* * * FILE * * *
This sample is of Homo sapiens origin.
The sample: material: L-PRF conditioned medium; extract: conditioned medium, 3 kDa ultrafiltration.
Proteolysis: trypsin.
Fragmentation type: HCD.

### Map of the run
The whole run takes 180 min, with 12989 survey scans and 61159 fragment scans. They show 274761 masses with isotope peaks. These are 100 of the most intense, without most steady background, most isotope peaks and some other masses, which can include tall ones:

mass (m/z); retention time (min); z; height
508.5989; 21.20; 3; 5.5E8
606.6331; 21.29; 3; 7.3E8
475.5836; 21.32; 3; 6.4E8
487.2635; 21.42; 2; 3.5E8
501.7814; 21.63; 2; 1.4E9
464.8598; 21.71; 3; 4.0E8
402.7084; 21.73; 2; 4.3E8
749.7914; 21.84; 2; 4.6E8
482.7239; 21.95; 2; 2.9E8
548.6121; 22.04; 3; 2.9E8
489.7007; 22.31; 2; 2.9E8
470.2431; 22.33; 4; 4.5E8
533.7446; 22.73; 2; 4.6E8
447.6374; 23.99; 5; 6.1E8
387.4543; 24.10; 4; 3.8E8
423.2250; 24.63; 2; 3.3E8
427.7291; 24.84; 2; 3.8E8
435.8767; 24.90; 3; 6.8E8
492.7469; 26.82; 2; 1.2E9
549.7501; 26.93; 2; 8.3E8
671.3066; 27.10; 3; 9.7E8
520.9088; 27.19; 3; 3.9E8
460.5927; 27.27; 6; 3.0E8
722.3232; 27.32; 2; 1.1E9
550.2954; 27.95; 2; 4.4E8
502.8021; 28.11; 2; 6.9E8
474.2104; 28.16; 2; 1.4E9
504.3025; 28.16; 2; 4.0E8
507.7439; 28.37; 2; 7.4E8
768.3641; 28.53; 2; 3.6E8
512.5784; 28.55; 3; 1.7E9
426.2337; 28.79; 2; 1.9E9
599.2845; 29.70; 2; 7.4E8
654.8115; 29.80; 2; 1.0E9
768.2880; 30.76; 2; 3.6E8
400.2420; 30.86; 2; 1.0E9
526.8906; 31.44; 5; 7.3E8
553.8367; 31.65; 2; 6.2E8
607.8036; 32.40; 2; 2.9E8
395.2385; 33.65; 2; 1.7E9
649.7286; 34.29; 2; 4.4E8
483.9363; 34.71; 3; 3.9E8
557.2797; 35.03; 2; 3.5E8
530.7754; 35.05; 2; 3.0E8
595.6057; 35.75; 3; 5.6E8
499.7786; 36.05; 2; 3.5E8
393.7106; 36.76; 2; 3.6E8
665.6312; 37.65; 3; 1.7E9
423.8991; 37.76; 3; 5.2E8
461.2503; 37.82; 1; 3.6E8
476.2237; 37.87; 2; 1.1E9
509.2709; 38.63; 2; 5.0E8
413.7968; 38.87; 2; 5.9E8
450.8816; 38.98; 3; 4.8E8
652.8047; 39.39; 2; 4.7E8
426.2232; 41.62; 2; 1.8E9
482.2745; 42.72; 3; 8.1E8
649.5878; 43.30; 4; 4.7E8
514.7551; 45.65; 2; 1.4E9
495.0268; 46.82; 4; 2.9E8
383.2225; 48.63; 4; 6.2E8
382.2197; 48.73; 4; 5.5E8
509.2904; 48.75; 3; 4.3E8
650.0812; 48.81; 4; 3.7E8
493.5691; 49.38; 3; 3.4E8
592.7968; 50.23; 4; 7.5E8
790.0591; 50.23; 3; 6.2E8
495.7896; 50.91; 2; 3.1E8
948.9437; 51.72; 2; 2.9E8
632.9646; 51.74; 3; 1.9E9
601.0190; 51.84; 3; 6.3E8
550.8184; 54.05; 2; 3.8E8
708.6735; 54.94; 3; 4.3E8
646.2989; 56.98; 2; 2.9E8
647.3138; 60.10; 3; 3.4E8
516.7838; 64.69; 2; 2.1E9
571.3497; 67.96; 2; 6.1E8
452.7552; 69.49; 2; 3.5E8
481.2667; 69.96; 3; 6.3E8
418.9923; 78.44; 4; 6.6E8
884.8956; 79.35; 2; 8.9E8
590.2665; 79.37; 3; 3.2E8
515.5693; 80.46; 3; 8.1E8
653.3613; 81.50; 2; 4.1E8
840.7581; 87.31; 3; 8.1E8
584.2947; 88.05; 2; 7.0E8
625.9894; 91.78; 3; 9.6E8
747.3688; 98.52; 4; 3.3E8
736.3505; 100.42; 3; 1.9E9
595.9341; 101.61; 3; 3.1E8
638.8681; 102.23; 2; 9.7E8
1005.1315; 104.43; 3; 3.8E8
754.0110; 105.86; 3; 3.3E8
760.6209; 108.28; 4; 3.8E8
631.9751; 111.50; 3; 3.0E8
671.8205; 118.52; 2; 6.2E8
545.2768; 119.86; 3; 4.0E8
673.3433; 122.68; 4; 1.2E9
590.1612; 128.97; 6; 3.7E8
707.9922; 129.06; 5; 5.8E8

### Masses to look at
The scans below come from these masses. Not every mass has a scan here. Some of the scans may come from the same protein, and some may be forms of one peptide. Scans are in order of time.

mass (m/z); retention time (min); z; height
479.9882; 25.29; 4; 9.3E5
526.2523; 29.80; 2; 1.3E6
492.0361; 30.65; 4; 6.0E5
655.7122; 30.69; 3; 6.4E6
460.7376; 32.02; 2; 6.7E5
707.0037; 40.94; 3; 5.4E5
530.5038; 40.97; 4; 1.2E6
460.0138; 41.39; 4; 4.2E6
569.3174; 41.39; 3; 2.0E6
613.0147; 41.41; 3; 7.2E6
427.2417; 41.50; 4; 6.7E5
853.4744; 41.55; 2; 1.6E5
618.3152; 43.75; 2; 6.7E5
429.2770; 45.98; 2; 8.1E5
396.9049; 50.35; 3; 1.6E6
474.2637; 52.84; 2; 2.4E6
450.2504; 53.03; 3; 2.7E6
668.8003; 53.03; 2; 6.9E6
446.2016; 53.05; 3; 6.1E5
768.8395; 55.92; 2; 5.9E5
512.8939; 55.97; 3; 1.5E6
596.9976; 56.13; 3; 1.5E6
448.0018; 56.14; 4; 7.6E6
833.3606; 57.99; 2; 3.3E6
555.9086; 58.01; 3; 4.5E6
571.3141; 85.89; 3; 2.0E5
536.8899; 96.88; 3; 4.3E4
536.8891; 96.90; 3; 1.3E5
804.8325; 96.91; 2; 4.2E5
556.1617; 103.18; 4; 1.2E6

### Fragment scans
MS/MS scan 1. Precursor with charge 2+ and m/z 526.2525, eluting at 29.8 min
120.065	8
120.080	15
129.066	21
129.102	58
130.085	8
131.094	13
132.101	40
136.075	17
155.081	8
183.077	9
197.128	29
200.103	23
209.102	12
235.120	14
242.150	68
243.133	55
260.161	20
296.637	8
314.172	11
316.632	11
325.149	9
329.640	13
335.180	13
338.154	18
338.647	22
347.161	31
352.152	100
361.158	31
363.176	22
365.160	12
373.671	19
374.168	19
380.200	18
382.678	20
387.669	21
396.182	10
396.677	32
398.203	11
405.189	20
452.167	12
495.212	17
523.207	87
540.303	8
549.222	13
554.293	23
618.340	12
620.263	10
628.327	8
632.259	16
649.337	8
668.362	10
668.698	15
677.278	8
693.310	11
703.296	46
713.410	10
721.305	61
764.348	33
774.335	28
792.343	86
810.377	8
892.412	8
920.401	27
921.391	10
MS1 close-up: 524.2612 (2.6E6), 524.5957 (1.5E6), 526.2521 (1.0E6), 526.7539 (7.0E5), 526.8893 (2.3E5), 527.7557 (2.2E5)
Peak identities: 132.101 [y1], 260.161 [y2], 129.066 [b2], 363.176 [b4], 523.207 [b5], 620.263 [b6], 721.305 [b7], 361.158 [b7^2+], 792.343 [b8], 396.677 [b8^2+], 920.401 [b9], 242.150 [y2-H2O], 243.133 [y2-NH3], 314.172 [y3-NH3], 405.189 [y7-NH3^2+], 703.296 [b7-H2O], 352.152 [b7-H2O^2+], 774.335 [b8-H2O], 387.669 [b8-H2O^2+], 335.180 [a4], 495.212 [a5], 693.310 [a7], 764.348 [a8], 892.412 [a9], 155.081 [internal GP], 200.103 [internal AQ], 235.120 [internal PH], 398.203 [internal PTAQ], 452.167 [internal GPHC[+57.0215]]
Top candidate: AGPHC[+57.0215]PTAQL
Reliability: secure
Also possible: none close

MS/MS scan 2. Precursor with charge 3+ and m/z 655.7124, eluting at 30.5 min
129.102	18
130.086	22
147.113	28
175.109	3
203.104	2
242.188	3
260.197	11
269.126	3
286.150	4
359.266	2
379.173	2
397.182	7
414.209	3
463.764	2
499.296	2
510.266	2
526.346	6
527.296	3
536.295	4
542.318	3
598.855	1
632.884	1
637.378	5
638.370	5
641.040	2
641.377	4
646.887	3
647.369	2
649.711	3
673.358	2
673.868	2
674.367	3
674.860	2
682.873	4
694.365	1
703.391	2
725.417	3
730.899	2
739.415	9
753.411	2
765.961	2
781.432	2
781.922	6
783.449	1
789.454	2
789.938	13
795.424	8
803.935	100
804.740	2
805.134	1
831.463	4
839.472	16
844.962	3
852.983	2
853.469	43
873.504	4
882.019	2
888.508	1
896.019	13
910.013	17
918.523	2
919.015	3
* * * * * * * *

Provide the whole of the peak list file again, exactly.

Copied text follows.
This sample is of Homo sapiens origin.
The sample: material: L-PRF conditioned medium; extract: conditioned medium, 3 kDa ultrafiltration.
Proteolysis: trypsin.
Fragmentation type: HCD.

### Map of the run
The whole run takes 180 min, with 12989 survey scans and 61159 fragment scans. They show 274761 masses with isotope peaks. These are 100 of the most intense, without most steady background, most isotope peaks and some other masses, which can include tall ones:

mass (m/z); retention time (min); z; height
508.5989; 21.20; 3; 5.5E8
606.6331; 21.29; 3; 7.3E8
475.5836; 21.32; 3; 6.4E8
487.2635; 21.42; 2; 3.5E8
501.7814; 21.63; 2; 1.4E9
464.8598; 21.71; 3; 4.0E8
402.7084; 21.73; 2; 4.3E8
749.7914; 21.84; 2; 4.6E8
482.7239; 21.95; 2; 2.9E8
548.6121; 22.04; 3; 2.9E8
489.7007; 22.31; 2; 2.9E8
470.2431; 22.33; 4; 4.5E8
533.7446; 22.73; 2; 4.6E8
447.6374; 23.99; 5; 6.1E8
387.4543; 24.10; 4; 3.8E8
423.2250; 24.63; 2; 3.3E8
427.7291; 24.84; 2; 3.8E8
435.8767; 24.90; 3; 6.8E8
492.7469; 26.82; 2; 1.2E9
549.7501; 26.93; 2; 8.3E8
671.3066; 27.10; 3; 9.7E8
520.9088; 27.19; 3; 3.9E8
460.5927; 27.27; 6; 3.0E8
722.3232; 27.32; 2; 1.1E9
550.2954; 27.95; 2; 4.4E8
502.8021; 28.11; 2; 6.9E8
474.2104; 28.16; 2; 1.4E9
504.3025; 28.16; 2; 4.0E8
507.7439; 28.37; 2; 7.4E8
768.3641; 28.53; 2; 3.6E8
512.5784; 28.55; 3; 1.7E9
426.2337; 28.79; 2; 1.9E9
599.2845; 29.70; 2; 7.4E8
654.8115; 29.80; 2; 1.0E9
768.2880; 30.76; 2; 3.6E8
400.2420; 30.86; 2; 1.0E9
526.8906; 31.44; 5; 7.3E8
553.8367; 31.65; 2; 6.2E8
607.8036; 32.40; 2; 2.9E8
395.2385; 33.65; 2; 1.7E9
649.7286; 34.29; 2; 4.4E8
483.9363; 34.71; 3; 3.9E8
557.2797; 35.03; 2; 3.5E8
530.7754; 35.05; 2; 3.0E8
595.6057; 35.75; 3; 5.6E8
499.7786; 36.05; 2; 3.5E8
393.7106; 36.76; 2; 3.6E8
665.6312; 37.65; 3; 1.7E9
423.8991; 37.76; 3; 5.2E8
461.2503; 37.82; 1; 3.6E8
476.2237; 37.87; 2; 1.1E9
509.2709; 38.63; 2; 5.0E8
413.7968; 38.87; 2; 5.9E8
450.8816; 38.98; 3; 4.8E8
652.8047; 39.39; 2; 4.7E8
426.2232; 41.62; 2; 1.8E9
482.2745; 42.72; 3; 8.1E8
649.5878; 43.30; 4; 4.7E8
514.7551; 45.65; 2; 1.4E9
495.0268; 46.82; 4; 2.9E8
383.2225; 48.63; 4; 6.2E8
382.2197; 48.73; 4; 5.5E8
509.2904; 48.75; 3; 4.3E8
650.0812; 48.81; 4; 3.7E8
493.5691; 49.38; 3; 3.4E8
592.7968; 50.23; 4; 7.5E8
790.0591; 50.23; 3; 6.2E8
495.7896; 50.91; 2; 3.1E8
948.9437; 51.72; 2; 2.9E8
632.9646; 51.74; 3; 1.9E9
601.0190; 51.84; 3; 6.3E8
550.8184; 54.05; 2; 3.8E8
708.6735; 54.94; 3; 4.3E8
646.2989; 56.98; 2; 2.9E8
647.3138; 60.10; 3; 3.4E8
516.7838; 64.69; 2; 2.1E9
571.3497; 67.96; 2; 6.1E8
452.7552; 69.49; 2; 3.5E8
481.2667; 69.96; 3; 6.3E8
418.9923; 78.44; 4; 6.6E8
884.8956; 79.35; 2; 8.9E8
590.2665; 79.37; 3; 3.2E8
515.5693; 80.46; 3; 8.1E8
653.3613; 81.50; 2; 4.1E8
840.7581; 87.31; 3; 8.1E8
584.2947; 88.05; 2; 7.0E8
625.9894; 91.78; 3; 9.6E8
747.3688; 98.52; 4; 3.3E8
736.3505; 100.42; 3; 1.9E9
595.9341; 101.61; 3; 3.1E8
638.8681; 102.23; 2; 9.7E8
1005.1315; 104.43; 3; 3.8E8
754.0110; 105.86; 3; 3.3E8
760.6209; 108.28; 4; 3.8E8
631.9751; 111.50; 3; 3.0E8
671.8205; 118.52; 2; 6.2E8
545.2768; 119.86; 3; 4.0E8
673.3433; 122.68; 4; 1.2E9
590.1612; 128.97; 6; 3.7E8
707.9922; 129.06; 5; 5.8E8

### Masses to look at
The scans below come from these masses. Not every mass has a scan here. Some of the scans may come from the same protein, and some may be forms of one peptide. Scans are in order of time.

mass (m/z); retention time (min); z; height
479.9882; 25.29; 4; 9.3E5
526.2523; 29.80; 2; 1.3E6
492.0361; 30.65; 4; 6.0E5
655.7122; 30.69; 3; 6.4E6
460.7376; 32.02; 2; 6.7E5
707.0037; 40.94; 3; 5.4E5
530.5038; 40.97; 4; 1.2E6
460.0138; 41.39; 4; 4.2E6
569.3174; 41.39; 3; 2.0E6
613.0147; 41.41; 3; 7.2E6
427.2417; 41.50; 4; 6.7E5
853.4744; 41.55; 2; 1.6E5
618.3152; 43.75; 2; 6.7E5
429.2770; 45.98; 2; 8.1E5
396.9049; 50.35; 3; 1.6E6
474.2637; 52.84; 2; 2.4E6
450.2504; 53.03; 3; 2.7E6
668.8003; 53.03; 2; 6.9E6
446.2016; 53.05; 3; 6.1E5
768.8395; 55.92; 2; 5.9E5
512.8939; 55.97; 3; 1.5E6
596.9976; 56.13; 3; 1.5E6
448.0018; 56.14; 4; 7.6E6
833.3606; 57.99; 2; 3.3E6
555.9086; 58.01; 3; 4.5E6
571.3141; 85.89; 3; 2.0E5
536.8899; 96.88; 3; 4.3E4
536.8891; 96.90; 3; 1.3E5
804.8325; 96.91; 2; 4.2E5
556.1617; 103.18; 4; 1.2E6

### Fragment scans
MS/MS scan 1. Precursor with charge 2+ and m/z 526.2525, eluting at 29.8 min
120.065	8
120.080	15
129.066	21
129.102	58
130.085	8
131.094	13
132.101	40
136.075	17
155.081	8
183.077	9
197.128	29
200.103	23
209.102	12
235.120	14
242.150	68
243.133	55
260.161	20
296.637	8
314.172	11
316.632	11
325.149	9
329.640	13
335.180	13
338.154	18
338.647	22
347.161	31
352.152	100
361.158	31
363.176	22
365.160	12
373.671	19
374.168	19
380.200	18
382.678	20
387.669	21
396.182	10
396.677	32
398.203	11
405.189	20
452.167	12
495.212	17
523.207	87
540.303	8
549.222	13
554.293	23
618.340	12
620.263	10
628.327	8
632.259	16
649.337	8
668.362	10
668.698	15
677.278	8
693.310	11
703.296	46
713.410	10
721.305	61
764.348	33
774.335	28
792.343	86
810.377	8
892.412	8
920.401	27
921.391	10
MS1 close-up: 524.2612 (2.6E6), 524.5957 (1.5E6), 526.2521 (1.0E6), 526.7539 (7.0E5), 526.8893 (2.3E5), 527.7557 (2.2E5)
Peak identities: 132.101 [y1], 260.161 [y2], 129.066 [b2], 363.176 [b4], 523.207 [b5], 620.263 [b6], 721.305 [b7], 361.158 [b7^2+], 792.343 [b8], 396.677 [b8^2+], 920.401 [b9], 242.150 [y2-H2O], 243.133 [y2-NH3], 314.172 [y3-NH3], 405.189 [y7-NH3^2+], 703.296 [b7-H2O], 352.152 [b7-H2O^2+], 774.335 [b8-H2O], 387.669 [b8-H2O^2+], 335.180 [a4], 495.212 [a5], 693.310 [a7], 764.348 [a8], 892.412 [a9], 155.081 [internal GP], 200.103 [internal AQ], 235.120 [internal PH], 398.203 [internal PTAQ], 452.167 [internal GPHC[+57.0215]]
Top candidate: AGPHC[+57.0215]PTAQL
Reliability: secure
Also possible: none close

MS/MS scan 2. Precursor with charge 3+ and m/z 655.7124, eluting at 30.5 min
129.102	18
130.086	22
147.113	28
175.109	3
203.104	2
242.188	3
260.197	11
269.126	3
286.150	4
359.266	2
379.173	2
397.182	7
414.209	3
463.764	2
499.296	2
510.266	2
526.346	6
527.296	3
536.295	4
542.318	3
598.855	1
632.884	1
637.378	5
638.370	5
641.040	2
641.377	4
646.887	3
647.369	2
649.711	3
673.358	2
673.868	2
674.367	3
674.860	2
682.873	4
694.365	1
703.391	2
725.417	3
730.899	2
739.415	9
753.411	2
765.961	2
781.432	2
781.922	6
783.449	1
789.454	2
789.938	13
795.424	8
803.935	100
804.740	2
805.134	1
831.463	4
839.472	16
844.962	3
852.983	2
853.469	43
873.504	4
882.019	2
888.508	1
896.019	13
910.013	17
918.523	2
919.015	3